Earlier this week, the company pulled the plug on 317,377 user accounts after Metallica's attorneys identified the usernames as alleged copyright infringers. To make the ban stick, Napster created a new version of its software intended to keep people from simply signing up for the service again under a new name.
But a few tech-savvy subscribers have figured out a way around the ban and started posting instructions for the others on Napster's online bulletin boards.
In a message posted on its member bulletin boards this afternoon, the company threatened to block any subscriber who posted information on how to circumvent the ban.
"Any posts regarding the circumvention of bans placed by Napster will be deleted and the username will be banned," the message board moderator wrote. "The (person's Internet Protocol address) will be logged, and a second offense will trigger an IP ban on the individual's account."
The company is stuck in a difficult position, attempting to abide by the strictures of copyright law while trying to please its members as much as possible. Under federal rules, Internet companies have to remove content or links identified by copyright holders as potential copyright infringements or face legal liability.
"Napster is taking its obligations very seriously," said Dan Wool, a company spokesman. "They're taking all the steps they have available to them and hope users will take this as seriously as they do."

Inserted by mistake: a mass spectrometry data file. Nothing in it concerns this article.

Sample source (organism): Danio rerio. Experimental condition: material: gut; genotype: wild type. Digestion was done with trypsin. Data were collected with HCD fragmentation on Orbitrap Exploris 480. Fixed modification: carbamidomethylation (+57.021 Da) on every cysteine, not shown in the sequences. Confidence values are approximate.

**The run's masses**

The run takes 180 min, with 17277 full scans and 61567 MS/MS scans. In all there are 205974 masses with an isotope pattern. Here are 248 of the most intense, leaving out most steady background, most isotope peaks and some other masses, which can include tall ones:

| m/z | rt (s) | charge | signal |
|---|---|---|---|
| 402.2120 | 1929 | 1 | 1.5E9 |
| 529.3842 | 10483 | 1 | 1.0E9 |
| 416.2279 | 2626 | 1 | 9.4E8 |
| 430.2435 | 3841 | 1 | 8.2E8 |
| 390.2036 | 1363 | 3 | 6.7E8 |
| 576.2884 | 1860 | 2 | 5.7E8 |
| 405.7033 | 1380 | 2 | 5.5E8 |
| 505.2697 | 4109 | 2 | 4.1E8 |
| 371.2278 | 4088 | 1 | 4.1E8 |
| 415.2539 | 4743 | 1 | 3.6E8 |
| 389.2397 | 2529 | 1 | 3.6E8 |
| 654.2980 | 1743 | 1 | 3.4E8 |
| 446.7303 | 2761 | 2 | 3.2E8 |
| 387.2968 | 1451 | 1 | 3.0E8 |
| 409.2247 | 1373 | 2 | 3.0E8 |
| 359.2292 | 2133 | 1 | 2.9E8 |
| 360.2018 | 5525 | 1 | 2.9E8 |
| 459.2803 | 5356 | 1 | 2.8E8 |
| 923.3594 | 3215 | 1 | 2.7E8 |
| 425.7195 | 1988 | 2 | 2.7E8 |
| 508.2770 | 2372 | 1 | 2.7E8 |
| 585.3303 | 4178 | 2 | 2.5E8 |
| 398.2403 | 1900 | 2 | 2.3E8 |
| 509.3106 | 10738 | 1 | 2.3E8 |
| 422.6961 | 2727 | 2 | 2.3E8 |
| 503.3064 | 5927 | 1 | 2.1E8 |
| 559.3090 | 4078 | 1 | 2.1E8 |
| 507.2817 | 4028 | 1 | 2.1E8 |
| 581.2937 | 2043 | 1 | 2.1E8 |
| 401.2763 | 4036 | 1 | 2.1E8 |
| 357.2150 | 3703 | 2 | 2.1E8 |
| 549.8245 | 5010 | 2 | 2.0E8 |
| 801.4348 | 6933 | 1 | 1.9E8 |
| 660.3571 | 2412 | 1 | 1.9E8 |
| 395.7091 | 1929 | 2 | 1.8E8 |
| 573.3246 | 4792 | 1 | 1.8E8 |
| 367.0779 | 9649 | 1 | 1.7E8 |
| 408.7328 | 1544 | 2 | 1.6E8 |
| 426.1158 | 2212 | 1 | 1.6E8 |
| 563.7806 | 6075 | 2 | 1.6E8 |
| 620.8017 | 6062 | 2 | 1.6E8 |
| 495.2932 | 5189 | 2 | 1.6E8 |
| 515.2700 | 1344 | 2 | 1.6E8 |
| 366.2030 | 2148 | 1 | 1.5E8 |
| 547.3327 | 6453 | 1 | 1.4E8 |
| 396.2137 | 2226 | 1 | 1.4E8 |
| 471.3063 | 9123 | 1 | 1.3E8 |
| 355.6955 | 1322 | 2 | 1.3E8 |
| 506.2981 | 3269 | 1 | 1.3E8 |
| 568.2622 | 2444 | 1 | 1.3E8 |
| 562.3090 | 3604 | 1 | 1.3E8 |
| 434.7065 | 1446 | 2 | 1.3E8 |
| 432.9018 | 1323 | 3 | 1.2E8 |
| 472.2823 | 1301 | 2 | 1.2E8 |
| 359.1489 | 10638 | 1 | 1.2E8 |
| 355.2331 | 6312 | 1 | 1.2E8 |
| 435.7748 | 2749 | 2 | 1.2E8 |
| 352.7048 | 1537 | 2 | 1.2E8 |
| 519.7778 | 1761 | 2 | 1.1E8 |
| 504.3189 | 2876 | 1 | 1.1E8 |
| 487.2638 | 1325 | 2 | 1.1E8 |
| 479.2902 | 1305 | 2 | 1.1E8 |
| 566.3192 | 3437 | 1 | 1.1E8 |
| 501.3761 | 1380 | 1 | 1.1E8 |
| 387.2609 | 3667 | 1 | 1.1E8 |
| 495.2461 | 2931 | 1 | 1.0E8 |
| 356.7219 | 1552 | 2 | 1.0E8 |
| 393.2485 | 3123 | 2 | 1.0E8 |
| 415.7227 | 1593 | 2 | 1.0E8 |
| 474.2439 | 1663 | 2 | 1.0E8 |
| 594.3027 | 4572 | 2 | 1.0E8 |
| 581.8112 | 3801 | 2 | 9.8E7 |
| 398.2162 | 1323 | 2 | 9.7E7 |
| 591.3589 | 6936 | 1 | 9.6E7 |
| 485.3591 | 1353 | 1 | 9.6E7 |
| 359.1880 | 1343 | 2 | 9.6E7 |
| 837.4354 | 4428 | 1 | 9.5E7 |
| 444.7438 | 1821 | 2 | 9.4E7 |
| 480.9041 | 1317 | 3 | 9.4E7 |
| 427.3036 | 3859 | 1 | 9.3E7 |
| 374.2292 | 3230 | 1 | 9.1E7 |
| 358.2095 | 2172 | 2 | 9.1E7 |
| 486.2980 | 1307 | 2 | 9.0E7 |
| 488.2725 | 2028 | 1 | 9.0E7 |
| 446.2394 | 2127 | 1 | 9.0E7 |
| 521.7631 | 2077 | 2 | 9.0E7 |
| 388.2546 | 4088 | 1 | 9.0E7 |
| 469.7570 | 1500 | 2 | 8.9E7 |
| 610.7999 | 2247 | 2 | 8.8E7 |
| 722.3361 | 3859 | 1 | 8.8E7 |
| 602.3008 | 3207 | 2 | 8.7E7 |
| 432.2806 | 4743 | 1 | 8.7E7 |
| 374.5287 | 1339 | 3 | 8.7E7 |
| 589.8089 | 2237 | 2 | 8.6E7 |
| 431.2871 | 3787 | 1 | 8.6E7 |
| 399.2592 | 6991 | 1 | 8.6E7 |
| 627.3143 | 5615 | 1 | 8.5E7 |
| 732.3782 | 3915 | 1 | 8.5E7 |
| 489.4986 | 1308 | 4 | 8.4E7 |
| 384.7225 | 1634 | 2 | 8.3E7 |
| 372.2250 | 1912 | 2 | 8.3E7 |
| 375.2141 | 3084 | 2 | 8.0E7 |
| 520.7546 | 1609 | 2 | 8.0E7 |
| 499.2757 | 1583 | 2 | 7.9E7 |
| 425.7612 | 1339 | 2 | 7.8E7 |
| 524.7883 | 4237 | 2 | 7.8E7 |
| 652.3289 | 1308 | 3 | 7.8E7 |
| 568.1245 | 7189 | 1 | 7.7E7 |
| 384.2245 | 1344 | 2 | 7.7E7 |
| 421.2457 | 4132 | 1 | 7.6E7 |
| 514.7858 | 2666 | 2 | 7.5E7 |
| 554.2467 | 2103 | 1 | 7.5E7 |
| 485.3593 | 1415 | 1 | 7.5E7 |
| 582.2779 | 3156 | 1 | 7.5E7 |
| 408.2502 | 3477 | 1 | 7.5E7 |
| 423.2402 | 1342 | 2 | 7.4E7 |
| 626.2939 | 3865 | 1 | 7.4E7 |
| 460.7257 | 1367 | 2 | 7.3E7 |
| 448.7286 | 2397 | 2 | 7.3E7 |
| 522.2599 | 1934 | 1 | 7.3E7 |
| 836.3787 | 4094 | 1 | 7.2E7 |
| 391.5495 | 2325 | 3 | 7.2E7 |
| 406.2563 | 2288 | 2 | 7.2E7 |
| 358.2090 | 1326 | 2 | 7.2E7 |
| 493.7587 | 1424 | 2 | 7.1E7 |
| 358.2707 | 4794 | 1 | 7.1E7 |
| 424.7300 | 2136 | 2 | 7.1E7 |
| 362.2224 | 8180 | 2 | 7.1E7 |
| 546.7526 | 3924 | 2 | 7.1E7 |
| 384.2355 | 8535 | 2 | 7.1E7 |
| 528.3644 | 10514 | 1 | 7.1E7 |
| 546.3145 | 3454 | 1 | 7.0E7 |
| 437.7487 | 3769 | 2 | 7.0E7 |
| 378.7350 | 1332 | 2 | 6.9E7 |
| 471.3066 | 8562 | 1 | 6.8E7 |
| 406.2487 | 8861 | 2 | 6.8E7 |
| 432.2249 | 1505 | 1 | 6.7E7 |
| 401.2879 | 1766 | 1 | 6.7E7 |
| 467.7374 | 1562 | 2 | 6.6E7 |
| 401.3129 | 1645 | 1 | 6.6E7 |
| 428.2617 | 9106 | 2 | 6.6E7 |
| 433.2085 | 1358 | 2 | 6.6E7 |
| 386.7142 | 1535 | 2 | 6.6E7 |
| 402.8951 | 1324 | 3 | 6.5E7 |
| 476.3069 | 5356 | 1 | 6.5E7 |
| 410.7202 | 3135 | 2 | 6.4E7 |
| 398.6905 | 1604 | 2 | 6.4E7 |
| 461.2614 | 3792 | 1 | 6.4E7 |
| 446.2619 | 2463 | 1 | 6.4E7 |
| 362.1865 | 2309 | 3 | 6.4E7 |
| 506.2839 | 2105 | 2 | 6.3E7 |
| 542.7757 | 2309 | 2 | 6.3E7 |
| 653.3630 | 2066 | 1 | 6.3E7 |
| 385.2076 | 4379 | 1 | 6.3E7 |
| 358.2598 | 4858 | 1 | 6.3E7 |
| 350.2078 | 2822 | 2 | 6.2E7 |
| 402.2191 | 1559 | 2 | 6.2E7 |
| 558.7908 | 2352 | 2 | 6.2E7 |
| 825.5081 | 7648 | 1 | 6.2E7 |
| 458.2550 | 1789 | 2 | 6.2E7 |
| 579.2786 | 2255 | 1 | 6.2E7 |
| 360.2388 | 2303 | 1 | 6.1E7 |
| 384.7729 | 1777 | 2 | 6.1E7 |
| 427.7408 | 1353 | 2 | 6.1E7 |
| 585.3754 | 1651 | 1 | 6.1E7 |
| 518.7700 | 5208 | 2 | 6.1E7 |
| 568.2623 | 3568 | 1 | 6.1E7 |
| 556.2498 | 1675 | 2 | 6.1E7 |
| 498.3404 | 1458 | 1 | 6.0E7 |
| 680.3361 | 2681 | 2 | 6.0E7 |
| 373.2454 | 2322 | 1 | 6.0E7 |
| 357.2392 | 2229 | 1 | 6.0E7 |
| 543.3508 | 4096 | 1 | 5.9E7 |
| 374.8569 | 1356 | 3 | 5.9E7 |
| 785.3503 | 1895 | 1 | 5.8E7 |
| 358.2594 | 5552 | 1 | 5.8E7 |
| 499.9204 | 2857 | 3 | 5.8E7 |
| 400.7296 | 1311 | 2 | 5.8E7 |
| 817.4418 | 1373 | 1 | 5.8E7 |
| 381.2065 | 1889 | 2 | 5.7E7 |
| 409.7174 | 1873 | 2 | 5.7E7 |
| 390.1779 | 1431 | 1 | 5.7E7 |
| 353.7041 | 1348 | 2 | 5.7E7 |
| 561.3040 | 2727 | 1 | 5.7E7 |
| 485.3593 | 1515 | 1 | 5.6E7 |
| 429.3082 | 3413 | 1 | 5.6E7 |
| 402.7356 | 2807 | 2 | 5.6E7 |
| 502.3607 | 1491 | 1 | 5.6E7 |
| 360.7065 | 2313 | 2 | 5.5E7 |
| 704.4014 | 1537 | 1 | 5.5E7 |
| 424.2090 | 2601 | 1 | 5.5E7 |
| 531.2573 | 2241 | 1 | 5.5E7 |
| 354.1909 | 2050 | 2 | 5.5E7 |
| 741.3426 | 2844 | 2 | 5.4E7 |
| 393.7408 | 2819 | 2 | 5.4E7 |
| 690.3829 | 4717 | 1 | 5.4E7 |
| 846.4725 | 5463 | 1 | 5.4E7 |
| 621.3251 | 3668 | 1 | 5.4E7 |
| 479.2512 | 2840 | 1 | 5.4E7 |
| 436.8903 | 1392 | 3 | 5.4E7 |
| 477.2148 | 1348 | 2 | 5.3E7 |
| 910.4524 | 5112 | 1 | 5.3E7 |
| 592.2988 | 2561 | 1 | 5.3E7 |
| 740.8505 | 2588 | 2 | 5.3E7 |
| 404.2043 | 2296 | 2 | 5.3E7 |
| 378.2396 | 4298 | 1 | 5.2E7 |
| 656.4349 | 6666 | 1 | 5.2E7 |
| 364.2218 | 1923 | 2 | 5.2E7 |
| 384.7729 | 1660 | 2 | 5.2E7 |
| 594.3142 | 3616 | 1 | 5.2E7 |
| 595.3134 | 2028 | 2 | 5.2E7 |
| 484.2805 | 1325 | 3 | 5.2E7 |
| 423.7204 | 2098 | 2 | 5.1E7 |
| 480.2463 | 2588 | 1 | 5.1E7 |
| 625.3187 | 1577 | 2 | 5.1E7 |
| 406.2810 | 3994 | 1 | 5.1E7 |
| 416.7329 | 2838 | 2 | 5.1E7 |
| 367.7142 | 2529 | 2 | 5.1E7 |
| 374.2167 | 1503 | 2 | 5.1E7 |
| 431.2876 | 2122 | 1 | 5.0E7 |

Some Napster users have recognized that bind and have defended the company's attempt to squelch discussion about getting around the lockout.
"Everybody should know by now that anything that appears in these messages ends up in Metallica's lawyers' hands," a person going by the username DefkonOne wrote on the message boards. "It's only right that Napster does everything in its control to continue the requested ban."
The company is also making clear to people that they can appeal the ban if they feel they have been misidentified as copyright infringers. Napster gave explicit instructions on how this appeal process works in a message still posted on its Web site.
Other storm clouds are gathering on the horizon. A lawyer said yesterday that rap artist Dr. Dre was compiling a list of Napster usernames making his songs available online and would submit that list to Napster next week.